The defendants seek to support the dismissal below on two grounds. The first ground, not relied upon by the District Court, is that the District Court lacked the power to dismiss the non-diverse defendant and to retain jurisdiction over Ultramar. They argue that the jurisdiction of the federal court, or lack of jurisdiction, was irrevocably determined by the acts of the plaintiff in joining the defendants. Consequently, once it appeared that there was less than complete diversity of citizenship, the court was powerless to permit the dismissal of the non-diverse defendant. The court had no jurisdiction, so it is contended, to create jurisdiction retroactively by dismissal of Ultramar.
In support of this contention, defendants rely on Johnston v. Oregon Electric Railway Co., D.C.Or.1956, 145 F.Supp. 143; McGrier v. P. Ballantine and Sons, D.C.E.D.N.Y.1942, 44 F.Supp. 762; and Chase v. Lathrope, D.C.E.D.N.Y.1918, 254 F. 713.These cases are the shades of a formalism which we had thought long dead and interred. It has long been established that a federal court, on motion of the plaintiff, may drop a non-diverse defendant and retain jurisdiction if that party is not indispensable. In Horn v. Lockhart, 1873, 17 Wall. 570, 579, 84 U.S. 570, 579, 21 L. Ed. 657, the Court stated:
"And the question always is, or should be, when objection is taken to the jurisdiction of the court by reason of the citizenship of some of the parties, whether to a decree authorized by the case presented, they are indispensable parties, for if their interests are severable and a decree without prejudice to their rights can be made, the jurisdiction of the court should be retained and the suit dismissed as to them."
The propriety of dismissing a dispensable party to maintain diversity has subsequently been recognized in numerous cases.*fn1 Indeed, recent cases, taking this principle as well settled, have gone on to deal primarily with ramifications of the problem.*fn2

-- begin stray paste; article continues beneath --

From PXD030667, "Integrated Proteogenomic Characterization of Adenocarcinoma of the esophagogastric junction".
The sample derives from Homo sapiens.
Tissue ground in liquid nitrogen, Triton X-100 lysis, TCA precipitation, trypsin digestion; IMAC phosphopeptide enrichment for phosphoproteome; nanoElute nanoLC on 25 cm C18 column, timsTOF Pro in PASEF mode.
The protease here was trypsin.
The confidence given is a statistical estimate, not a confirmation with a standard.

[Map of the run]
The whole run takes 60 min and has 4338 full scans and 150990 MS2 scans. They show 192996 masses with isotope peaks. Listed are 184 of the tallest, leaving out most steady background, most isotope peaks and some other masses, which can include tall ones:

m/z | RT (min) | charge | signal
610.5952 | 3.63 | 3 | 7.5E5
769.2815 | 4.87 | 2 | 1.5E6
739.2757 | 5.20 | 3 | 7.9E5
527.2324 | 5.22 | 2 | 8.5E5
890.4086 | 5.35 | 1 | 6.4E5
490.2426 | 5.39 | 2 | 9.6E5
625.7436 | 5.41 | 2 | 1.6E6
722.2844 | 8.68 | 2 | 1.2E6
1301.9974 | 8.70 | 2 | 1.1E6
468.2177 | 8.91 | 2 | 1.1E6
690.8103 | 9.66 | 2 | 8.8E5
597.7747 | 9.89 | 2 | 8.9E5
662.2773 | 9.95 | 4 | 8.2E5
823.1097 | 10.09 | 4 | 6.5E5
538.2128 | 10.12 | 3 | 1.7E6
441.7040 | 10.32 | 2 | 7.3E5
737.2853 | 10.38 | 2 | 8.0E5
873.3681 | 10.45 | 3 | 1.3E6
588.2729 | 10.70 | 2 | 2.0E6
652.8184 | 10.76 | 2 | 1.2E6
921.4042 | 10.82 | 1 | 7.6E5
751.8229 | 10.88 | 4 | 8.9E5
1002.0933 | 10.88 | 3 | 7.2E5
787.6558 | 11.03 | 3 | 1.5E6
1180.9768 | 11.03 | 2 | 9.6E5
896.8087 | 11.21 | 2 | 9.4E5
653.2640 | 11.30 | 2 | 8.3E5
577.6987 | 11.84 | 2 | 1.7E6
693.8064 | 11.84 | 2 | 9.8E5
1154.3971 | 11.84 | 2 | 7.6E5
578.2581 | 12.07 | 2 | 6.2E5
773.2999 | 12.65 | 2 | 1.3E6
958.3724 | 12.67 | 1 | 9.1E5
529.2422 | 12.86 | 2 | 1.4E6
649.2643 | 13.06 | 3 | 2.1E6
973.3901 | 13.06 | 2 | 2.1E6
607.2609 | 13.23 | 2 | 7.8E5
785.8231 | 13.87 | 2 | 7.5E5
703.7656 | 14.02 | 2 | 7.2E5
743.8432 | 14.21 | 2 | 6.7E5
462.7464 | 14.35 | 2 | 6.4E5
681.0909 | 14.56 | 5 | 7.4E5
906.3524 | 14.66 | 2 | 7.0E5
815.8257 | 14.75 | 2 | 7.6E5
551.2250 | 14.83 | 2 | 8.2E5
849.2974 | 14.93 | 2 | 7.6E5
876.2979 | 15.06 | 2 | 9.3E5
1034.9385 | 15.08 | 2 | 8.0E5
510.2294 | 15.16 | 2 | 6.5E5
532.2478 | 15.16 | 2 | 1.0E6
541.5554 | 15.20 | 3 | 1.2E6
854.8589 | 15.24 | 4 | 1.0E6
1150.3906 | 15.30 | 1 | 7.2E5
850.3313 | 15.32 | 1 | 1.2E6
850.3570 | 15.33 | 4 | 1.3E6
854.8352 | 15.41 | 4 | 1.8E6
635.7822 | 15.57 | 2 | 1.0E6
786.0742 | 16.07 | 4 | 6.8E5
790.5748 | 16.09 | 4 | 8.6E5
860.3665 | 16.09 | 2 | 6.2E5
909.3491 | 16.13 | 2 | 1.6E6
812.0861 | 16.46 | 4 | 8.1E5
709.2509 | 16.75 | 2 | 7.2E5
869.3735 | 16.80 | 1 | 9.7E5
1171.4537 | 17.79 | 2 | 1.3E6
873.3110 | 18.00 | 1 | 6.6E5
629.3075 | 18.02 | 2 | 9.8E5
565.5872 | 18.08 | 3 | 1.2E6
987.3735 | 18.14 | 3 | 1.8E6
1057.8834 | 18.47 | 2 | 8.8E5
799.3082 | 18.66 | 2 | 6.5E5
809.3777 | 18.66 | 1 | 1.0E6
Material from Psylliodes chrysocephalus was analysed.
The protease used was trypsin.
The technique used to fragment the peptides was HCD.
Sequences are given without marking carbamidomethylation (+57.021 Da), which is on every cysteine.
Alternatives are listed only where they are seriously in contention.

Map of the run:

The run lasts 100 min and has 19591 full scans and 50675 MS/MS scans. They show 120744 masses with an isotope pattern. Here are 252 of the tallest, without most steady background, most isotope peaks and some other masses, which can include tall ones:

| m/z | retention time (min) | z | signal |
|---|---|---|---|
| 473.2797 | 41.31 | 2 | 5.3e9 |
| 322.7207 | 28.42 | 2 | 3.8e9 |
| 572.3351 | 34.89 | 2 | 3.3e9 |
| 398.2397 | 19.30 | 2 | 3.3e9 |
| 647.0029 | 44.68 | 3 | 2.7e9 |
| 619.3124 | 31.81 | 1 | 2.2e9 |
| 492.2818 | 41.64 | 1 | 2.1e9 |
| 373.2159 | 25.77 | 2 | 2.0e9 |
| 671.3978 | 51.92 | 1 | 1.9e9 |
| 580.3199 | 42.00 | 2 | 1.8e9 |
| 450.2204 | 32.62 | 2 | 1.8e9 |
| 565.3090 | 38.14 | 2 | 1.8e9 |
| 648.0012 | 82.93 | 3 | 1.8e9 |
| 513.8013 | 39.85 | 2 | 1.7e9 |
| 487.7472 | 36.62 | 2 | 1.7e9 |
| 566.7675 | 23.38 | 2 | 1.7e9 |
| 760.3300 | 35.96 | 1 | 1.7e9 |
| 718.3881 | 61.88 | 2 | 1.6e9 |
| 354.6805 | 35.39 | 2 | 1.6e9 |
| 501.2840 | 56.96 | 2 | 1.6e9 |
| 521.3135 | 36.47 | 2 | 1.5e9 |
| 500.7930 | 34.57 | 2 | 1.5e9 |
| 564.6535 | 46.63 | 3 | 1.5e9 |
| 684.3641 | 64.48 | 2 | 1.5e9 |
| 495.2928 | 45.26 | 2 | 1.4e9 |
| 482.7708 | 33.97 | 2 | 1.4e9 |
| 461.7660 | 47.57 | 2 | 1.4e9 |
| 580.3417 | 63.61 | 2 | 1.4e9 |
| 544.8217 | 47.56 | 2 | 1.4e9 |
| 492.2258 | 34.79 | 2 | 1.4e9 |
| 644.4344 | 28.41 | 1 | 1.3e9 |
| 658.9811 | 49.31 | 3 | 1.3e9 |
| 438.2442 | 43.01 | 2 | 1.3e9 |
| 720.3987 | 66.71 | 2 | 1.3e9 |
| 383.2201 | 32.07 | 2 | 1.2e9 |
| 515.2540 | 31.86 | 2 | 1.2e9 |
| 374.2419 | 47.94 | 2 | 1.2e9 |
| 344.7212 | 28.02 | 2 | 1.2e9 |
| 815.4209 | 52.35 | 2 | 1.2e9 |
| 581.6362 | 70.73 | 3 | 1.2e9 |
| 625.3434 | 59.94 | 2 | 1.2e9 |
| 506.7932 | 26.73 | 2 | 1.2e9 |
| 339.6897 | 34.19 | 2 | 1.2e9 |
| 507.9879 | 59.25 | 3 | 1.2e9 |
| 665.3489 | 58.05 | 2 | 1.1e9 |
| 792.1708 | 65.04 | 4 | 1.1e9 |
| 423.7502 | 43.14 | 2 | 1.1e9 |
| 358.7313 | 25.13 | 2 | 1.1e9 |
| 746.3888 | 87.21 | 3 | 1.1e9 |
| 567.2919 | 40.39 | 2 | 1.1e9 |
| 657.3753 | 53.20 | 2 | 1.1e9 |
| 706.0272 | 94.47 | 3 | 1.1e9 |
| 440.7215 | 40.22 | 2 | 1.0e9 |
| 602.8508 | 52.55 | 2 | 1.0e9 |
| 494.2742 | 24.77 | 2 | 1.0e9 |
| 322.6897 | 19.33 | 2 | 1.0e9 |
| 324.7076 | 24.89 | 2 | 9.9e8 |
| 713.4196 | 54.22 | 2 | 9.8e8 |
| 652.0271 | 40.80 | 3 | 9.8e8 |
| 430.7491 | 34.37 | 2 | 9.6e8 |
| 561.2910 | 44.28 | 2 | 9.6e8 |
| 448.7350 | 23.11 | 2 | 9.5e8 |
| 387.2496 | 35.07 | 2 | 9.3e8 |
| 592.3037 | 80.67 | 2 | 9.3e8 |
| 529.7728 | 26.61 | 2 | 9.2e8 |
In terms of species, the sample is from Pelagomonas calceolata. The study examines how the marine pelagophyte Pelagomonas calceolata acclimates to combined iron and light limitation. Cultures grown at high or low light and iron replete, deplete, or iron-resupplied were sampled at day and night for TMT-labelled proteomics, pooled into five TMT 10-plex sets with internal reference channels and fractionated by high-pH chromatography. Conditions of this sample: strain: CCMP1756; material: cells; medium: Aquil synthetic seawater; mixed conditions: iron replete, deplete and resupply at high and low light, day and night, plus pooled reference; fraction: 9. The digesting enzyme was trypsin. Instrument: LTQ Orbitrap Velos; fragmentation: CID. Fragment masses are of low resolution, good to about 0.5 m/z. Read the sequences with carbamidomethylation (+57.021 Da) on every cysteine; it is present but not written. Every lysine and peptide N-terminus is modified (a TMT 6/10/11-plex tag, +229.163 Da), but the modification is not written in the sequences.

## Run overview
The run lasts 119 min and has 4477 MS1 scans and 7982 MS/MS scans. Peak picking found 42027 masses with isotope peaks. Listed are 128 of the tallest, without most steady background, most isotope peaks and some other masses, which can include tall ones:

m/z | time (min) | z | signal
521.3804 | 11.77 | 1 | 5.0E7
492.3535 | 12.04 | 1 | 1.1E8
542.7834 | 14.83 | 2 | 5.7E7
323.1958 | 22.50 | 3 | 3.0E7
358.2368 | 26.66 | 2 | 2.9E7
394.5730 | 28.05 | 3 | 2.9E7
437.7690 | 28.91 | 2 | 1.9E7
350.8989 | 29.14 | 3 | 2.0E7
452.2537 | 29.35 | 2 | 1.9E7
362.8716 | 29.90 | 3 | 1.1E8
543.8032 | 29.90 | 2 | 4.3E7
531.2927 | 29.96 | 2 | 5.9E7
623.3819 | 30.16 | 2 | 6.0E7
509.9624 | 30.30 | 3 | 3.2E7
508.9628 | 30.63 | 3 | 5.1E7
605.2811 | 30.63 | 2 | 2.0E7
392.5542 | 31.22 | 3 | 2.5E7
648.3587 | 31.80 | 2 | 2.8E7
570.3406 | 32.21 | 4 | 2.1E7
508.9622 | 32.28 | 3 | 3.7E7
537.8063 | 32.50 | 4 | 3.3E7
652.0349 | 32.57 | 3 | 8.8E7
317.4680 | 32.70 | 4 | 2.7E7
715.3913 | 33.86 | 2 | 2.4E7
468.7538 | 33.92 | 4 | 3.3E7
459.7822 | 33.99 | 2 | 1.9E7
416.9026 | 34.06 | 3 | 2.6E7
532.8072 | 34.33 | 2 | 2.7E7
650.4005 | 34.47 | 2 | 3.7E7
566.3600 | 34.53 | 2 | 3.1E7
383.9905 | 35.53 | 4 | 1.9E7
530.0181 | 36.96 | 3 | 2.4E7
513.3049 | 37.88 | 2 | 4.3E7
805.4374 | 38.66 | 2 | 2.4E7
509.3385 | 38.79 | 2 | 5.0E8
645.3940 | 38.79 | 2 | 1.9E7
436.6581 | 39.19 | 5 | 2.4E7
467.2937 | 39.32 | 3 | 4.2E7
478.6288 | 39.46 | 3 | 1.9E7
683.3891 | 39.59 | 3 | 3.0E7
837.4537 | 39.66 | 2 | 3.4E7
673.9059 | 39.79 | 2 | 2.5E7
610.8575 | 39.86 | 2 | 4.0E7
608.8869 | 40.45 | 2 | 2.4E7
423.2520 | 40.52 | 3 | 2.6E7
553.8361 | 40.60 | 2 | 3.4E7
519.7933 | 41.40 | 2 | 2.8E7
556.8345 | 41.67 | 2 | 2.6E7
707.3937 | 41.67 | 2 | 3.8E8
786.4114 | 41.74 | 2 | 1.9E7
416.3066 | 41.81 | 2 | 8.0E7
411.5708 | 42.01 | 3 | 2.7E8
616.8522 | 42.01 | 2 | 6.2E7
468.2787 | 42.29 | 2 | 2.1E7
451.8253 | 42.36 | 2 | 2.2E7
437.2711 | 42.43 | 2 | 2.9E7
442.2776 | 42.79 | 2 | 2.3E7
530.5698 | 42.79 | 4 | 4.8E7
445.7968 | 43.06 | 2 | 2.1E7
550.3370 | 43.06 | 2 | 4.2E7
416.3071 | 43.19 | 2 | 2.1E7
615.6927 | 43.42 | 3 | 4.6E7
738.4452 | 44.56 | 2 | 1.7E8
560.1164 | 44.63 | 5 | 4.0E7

In the instant case, liability was predicated on the ownership or charter of the vessel S. S. Zephyr by the defendants or either of them and on their negligence and breach of their warranty of seaworthiness. The complaint can be interpreted as alleging joint liability or as alleging claims in the alternative, the ground on which plaintiff now appears to rely.In either case, Transmar was not an indispensable party. If the facts should establish a joint culpability for negligence, the parties would be jointly and severally liable for the commission of a maritime tort. Unseaworthiness "is essentially a species of liability without fault, analogous to other well known instances in our law." Seas Shipping Co. v. Sieracki, 1946, 328 U.S. 85, 94, 66 S. Ct. 872, 877, 90 L. Ed. 1099; it is a maritime tort, one which imposes an absolute duty on owners and charterers to provide a swaworthy vessel. See Pope and Talbot, Inc. v. Hawn, 1953, 346 U.S. 406, 74 S. Ct. 202, 98 L. Ed. 143; Strika v. Netherlands Ministry of Traffic, 2 Cir., 1950, 185 F.2d 555, 558, certiorari denied 1951, 341 U.S. 904, 71 S. Ct. 614, 95 L. Ed. 1343. It is also clear that if the liability is claimed to be alternative, joinder of the parties is not compulsory. The plaintiff initially could have proceeded against Ultramar, and a judgment against it would not have worked an injustice to Transmar. See Gramatan-Sullivan, Inc. v. Koslow, 2 Cir., 1957, 240 F.2d 523, certiorari denied 1957, 353 U.S. 958, 77 S. Ct. 864, 1 L. Ed. 2d 909; Wells v. Universal Pictures Co., 2 Cir., 1948, 166 F.2d 690. Clearly the District Court had the power to drop Transmar as a party defendant in order to maintain complete diversity of citizenship.*fn3
Plaintiff, both below and on appeal, has argued that the procedural vehicle for his motion is Rule 21 of the Federal Rules of Civil Procedure, 28 U.S.C.A., citing Weaver v. Marcus, 4 Cir., 1948, 165 F.2d 862, 175 A.L.R. 1305, and Savoia Films S.A.I. v. Vanguard Films, D.C.S.D.N.Y.1950, 10 F.R.D. 64. It is questionable whether he should have proceeded under this rule or ...